More

This adorable cartoon explains privilege in the most nonconfrontational way possible

We can learn a lot from a snail and a caterpillar. We might even make the world a cooler place while we're at it.

This adorable cartoon explains privilege in the most nonconfrontational way possible
<span class="redactor-invisible-space"></span>

I have no idea what it's like to be a snail. Or a caterpillar. Or *you*.

And you have no idea what it's like to be me.

Funny how that works, huh?


Do you have struggles?

I definitely do. We all do, in one way or another. Big, petty, annoying, unfair — the struggles in life *are* real.

You could be:

gay

transgender

living with a disability

a different religion

a different race

wealthy

not wealthy

a snail (?)

[insert fact about your life here]

The bottom line: You are you. Not someone else.

It can be hard to see a different perspective or understand what someone else's life is like because you walk in your shoes — not theirs. And because of that, it makes it that much easier to assume you know what's going on with them.

But if you take time to listen and learn...


And imagine what it's like to be in their position...

It'll help you understand your privilege, and it'll show others some serious respect. I'm working on it myself, and I'm pretty sure if we all try it, we'll be way more accepting and the best humans we can be.

What's not to like about that?

True

Davina Agudelo was born in Miami, Florida, but she grew up in Medellín, Colombia.

"I am so grateful for my upbringing in Colombia, surrounded by mountains and mango trees, and for my Colombian family," Agudelo says. "Colombia is the place where I learned what's truly essential in life." It's also where she found her passion for the arts.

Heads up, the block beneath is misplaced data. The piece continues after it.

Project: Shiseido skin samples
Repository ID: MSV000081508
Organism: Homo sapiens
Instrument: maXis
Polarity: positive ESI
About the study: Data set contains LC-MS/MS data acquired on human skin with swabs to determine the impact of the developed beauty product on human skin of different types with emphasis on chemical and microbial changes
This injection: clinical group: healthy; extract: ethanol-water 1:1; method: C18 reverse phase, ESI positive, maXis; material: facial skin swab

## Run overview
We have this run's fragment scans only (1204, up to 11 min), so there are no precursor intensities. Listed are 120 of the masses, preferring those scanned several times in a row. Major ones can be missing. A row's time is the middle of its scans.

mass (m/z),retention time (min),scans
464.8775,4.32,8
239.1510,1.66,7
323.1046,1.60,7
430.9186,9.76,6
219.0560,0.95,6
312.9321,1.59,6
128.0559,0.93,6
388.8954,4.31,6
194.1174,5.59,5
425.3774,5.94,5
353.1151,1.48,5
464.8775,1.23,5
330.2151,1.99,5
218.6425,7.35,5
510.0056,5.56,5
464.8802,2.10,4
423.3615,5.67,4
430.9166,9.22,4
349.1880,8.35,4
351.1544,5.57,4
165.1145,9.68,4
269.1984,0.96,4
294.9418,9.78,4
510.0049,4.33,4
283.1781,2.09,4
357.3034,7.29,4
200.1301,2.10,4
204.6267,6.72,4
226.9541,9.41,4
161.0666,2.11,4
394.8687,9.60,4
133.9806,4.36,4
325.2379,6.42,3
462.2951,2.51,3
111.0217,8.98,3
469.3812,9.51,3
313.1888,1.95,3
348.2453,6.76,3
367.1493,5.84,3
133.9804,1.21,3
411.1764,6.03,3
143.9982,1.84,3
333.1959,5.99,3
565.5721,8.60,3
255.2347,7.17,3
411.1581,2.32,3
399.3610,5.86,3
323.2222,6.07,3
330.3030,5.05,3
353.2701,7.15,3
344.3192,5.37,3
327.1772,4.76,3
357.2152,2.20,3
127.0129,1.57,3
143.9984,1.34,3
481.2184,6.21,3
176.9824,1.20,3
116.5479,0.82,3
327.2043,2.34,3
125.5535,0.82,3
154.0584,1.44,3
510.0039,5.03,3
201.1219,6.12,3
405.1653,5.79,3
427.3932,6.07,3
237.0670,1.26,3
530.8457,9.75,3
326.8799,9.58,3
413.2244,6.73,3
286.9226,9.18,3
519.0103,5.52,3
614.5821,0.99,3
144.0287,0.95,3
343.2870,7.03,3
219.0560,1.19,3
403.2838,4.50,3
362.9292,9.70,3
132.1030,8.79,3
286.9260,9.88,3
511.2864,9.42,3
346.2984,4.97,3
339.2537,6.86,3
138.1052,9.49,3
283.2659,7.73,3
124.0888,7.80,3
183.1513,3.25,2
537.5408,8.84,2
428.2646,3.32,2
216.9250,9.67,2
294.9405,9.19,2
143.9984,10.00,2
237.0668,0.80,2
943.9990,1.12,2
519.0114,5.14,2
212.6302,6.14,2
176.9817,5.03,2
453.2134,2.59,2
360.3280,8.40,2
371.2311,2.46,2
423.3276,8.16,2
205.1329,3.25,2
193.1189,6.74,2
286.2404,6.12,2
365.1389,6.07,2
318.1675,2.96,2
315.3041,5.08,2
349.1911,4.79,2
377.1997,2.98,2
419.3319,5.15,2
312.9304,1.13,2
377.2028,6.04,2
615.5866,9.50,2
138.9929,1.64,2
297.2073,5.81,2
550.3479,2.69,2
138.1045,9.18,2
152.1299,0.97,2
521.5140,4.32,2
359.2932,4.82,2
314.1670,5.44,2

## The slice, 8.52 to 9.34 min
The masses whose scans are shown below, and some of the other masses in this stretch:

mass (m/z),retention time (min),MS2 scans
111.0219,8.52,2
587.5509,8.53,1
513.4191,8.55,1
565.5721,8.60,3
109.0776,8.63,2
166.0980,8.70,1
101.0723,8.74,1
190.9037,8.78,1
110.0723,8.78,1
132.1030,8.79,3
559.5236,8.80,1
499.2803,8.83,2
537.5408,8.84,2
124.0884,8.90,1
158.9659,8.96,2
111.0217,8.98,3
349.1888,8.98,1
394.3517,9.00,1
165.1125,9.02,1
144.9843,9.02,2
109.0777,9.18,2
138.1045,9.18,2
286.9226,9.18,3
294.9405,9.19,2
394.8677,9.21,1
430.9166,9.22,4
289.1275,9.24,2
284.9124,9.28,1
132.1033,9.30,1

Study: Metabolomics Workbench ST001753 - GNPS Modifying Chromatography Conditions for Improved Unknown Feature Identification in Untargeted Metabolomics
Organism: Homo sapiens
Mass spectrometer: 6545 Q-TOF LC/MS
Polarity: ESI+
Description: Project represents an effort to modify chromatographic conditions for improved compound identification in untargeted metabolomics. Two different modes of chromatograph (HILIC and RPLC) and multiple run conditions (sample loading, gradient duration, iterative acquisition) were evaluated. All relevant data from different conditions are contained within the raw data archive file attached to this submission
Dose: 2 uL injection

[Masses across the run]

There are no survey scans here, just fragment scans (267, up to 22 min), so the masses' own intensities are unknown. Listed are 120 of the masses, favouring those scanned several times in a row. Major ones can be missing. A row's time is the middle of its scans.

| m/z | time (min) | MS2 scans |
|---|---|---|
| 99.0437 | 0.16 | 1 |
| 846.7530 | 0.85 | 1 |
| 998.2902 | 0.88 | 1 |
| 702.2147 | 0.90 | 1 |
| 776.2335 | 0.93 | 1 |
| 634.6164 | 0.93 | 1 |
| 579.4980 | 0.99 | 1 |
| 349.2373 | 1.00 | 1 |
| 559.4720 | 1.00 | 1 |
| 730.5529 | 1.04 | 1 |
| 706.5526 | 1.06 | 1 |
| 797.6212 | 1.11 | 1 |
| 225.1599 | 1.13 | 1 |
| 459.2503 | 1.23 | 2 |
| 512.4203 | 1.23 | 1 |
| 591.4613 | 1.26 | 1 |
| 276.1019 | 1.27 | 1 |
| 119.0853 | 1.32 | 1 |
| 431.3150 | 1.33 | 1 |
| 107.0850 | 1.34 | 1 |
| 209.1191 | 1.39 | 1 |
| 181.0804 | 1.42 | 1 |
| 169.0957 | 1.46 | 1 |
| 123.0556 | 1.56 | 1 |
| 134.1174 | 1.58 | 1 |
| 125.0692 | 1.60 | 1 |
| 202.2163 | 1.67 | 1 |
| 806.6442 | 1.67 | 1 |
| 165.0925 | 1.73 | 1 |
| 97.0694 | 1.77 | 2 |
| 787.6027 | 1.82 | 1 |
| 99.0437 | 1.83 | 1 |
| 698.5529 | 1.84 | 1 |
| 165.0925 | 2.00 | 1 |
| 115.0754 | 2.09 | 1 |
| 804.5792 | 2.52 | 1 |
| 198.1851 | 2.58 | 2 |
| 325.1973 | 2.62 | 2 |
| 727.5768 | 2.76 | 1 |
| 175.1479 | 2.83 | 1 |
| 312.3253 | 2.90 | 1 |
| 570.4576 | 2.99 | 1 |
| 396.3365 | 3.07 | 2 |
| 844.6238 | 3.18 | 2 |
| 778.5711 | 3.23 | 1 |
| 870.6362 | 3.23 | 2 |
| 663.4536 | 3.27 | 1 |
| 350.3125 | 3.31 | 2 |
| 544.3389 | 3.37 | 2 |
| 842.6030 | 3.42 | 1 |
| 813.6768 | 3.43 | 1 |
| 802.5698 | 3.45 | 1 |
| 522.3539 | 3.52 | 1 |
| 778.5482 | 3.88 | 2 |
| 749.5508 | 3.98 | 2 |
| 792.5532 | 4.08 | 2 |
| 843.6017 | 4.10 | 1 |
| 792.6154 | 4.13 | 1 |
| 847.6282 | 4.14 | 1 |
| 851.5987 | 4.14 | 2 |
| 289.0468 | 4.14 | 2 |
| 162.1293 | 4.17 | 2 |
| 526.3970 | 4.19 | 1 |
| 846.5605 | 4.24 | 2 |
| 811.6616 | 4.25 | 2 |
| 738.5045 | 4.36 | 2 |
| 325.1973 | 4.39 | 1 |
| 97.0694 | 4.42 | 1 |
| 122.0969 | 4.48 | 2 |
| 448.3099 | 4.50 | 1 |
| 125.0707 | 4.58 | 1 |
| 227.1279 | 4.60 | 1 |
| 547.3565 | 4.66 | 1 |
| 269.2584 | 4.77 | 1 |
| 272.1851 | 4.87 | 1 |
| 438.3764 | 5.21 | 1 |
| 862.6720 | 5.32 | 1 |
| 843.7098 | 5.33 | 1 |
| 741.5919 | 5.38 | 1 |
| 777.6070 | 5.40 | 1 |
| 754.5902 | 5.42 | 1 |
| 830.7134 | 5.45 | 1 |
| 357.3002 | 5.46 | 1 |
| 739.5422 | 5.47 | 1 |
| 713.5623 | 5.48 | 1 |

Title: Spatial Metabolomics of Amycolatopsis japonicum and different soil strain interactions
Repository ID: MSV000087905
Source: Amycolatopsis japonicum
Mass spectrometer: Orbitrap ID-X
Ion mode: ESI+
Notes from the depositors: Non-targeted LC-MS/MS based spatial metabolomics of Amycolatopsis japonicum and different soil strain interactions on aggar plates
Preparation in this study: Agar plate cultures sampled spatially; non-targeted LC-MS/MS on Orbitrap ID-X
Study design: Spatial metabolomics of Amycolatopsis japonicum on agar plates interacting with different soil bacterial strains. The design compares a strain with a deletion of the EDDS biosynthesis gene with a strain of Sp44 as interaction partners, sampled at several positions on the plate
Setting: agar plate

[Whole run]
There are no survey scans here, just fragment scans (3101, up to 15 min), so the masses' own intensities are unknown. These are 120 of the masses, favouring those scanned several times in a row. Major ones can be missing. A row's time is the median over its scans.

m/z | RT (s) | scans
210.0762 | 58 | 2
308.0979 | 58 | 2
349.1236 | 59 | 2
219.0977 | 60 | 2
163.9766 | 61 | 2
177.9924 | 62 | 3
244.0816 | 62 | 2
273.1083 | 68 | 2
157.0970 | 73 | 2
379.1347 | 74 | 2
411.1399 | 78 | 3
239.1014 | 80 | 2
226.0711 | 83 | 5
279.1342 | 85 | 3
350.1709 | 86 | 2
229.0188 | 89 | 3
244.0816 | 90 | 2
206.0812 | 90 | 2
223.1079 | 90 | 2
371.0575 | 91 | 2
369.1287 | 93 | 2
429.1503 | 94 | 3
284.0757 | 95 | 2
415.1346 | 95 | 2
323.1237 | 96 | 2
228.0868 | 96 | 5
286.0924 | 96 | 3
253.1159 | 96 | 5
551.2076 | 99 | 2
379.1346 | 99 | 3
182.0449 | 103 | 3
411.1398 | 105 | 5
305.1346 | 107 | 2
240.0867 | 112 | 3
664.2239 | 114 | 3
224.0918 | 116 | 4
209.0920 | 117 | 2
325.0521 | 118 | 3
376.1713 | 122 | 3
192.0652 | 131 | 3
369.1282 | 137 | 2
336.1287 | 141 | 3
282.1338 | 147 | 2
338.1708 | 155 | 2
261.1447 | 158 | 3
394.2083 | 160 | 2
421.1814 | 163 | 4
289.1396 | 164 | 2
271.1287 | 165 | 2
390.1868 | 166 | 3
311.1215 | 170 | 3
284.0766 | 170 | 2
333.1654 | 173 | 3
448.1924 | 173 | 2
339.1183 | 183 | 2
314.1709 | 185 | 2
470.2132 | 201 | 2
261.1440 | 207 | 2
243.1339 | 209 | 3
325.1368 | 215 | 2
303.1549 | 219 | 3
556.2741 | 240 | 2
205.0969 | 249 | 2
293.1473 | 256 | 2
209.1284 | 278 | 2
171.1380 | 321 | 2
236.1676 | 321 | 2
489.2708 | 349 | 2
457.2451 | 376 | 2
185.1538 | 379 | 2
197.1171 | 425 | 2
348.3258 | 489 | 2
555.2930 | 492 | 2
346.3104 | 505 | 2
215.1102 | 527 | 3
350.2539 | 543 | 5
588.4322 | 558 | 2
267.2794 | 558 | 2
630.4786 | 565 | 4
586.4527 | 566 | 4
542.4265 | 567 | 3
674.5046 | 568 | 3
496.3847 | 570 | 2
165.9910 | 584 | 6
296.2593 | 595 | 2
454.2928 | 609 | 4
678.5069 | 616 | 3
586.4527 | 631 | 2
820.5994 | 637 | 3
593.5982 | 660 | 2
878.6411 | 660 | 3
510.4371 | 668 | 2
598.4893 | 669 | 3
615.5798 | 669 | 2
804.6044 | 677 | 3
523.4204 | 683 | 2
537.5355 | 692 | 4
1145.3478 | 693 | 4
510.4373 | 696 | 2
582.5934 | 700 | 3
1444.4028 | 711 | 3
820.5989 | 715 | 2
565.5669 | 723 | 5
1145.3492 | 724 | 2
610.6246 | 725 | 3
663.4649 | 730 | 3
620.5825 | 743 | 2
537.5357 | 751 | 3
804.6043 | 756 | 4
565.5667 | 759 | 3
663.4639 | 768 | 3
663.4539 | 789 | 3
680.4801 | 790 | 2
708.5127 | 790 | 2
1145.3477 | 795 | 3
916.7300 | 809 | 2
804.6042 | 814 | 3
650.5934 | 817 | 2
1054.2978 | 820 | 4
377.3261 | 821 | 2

While she was growing up, Colombia was going through a violent drug war, and Agudelo turned to literature, theater, singing, and creative writing as a refuge. "Journaling became a sacred practice, where I could leave on the page my dreams & longings as well as my joy and sadness," she says. "During those years, poetry came to me naturally. My grandfather was a poet and though I never met him, maybe there is a little bit of his love for poetry within me."

In 1998, when she left her home and everyone she loved and moved to California, the arts continued to be her solace and comfort. She got her bachelor's degree in theater arts before getting certified in journalism at UCLA. It was there she realized the need to create a media platform that highlighted the positive contributions of LatinX in the US.

"I know the power that storytelling and writing our own stories have and how creative writing can aid us in our own transformation."

In 2012, she started Alegría Magazine and it was a great success. Later, she refurbished a van into a mobile bookstore to celebrate Latin American and LatinX indie authors and poets, while also encouraging children's reading and writing in low-income communities across Southern California.

Keep Reading Show less
via Yosemite National Park / Facebook

A gut-wrenching story shared by a Yosemite park ranger shows why it's so important for people to be mindful of surrounding wildlife.

Yosemite is a 750,000-acre national park that occupies four separate counties in northern California.

Last week, the national park shared the first-hand account of a park ranger who took care of the body of a dead bear cub that was struck by a car. Sadly, the ranger says that it happens far too often in Yosemite. "I try to remember how many times I've done this now and, truthfully, I don't know. This is not what any of us signs up for, but it's a part of the job nonetheless," the ranger wrote.

Keep Reading Show less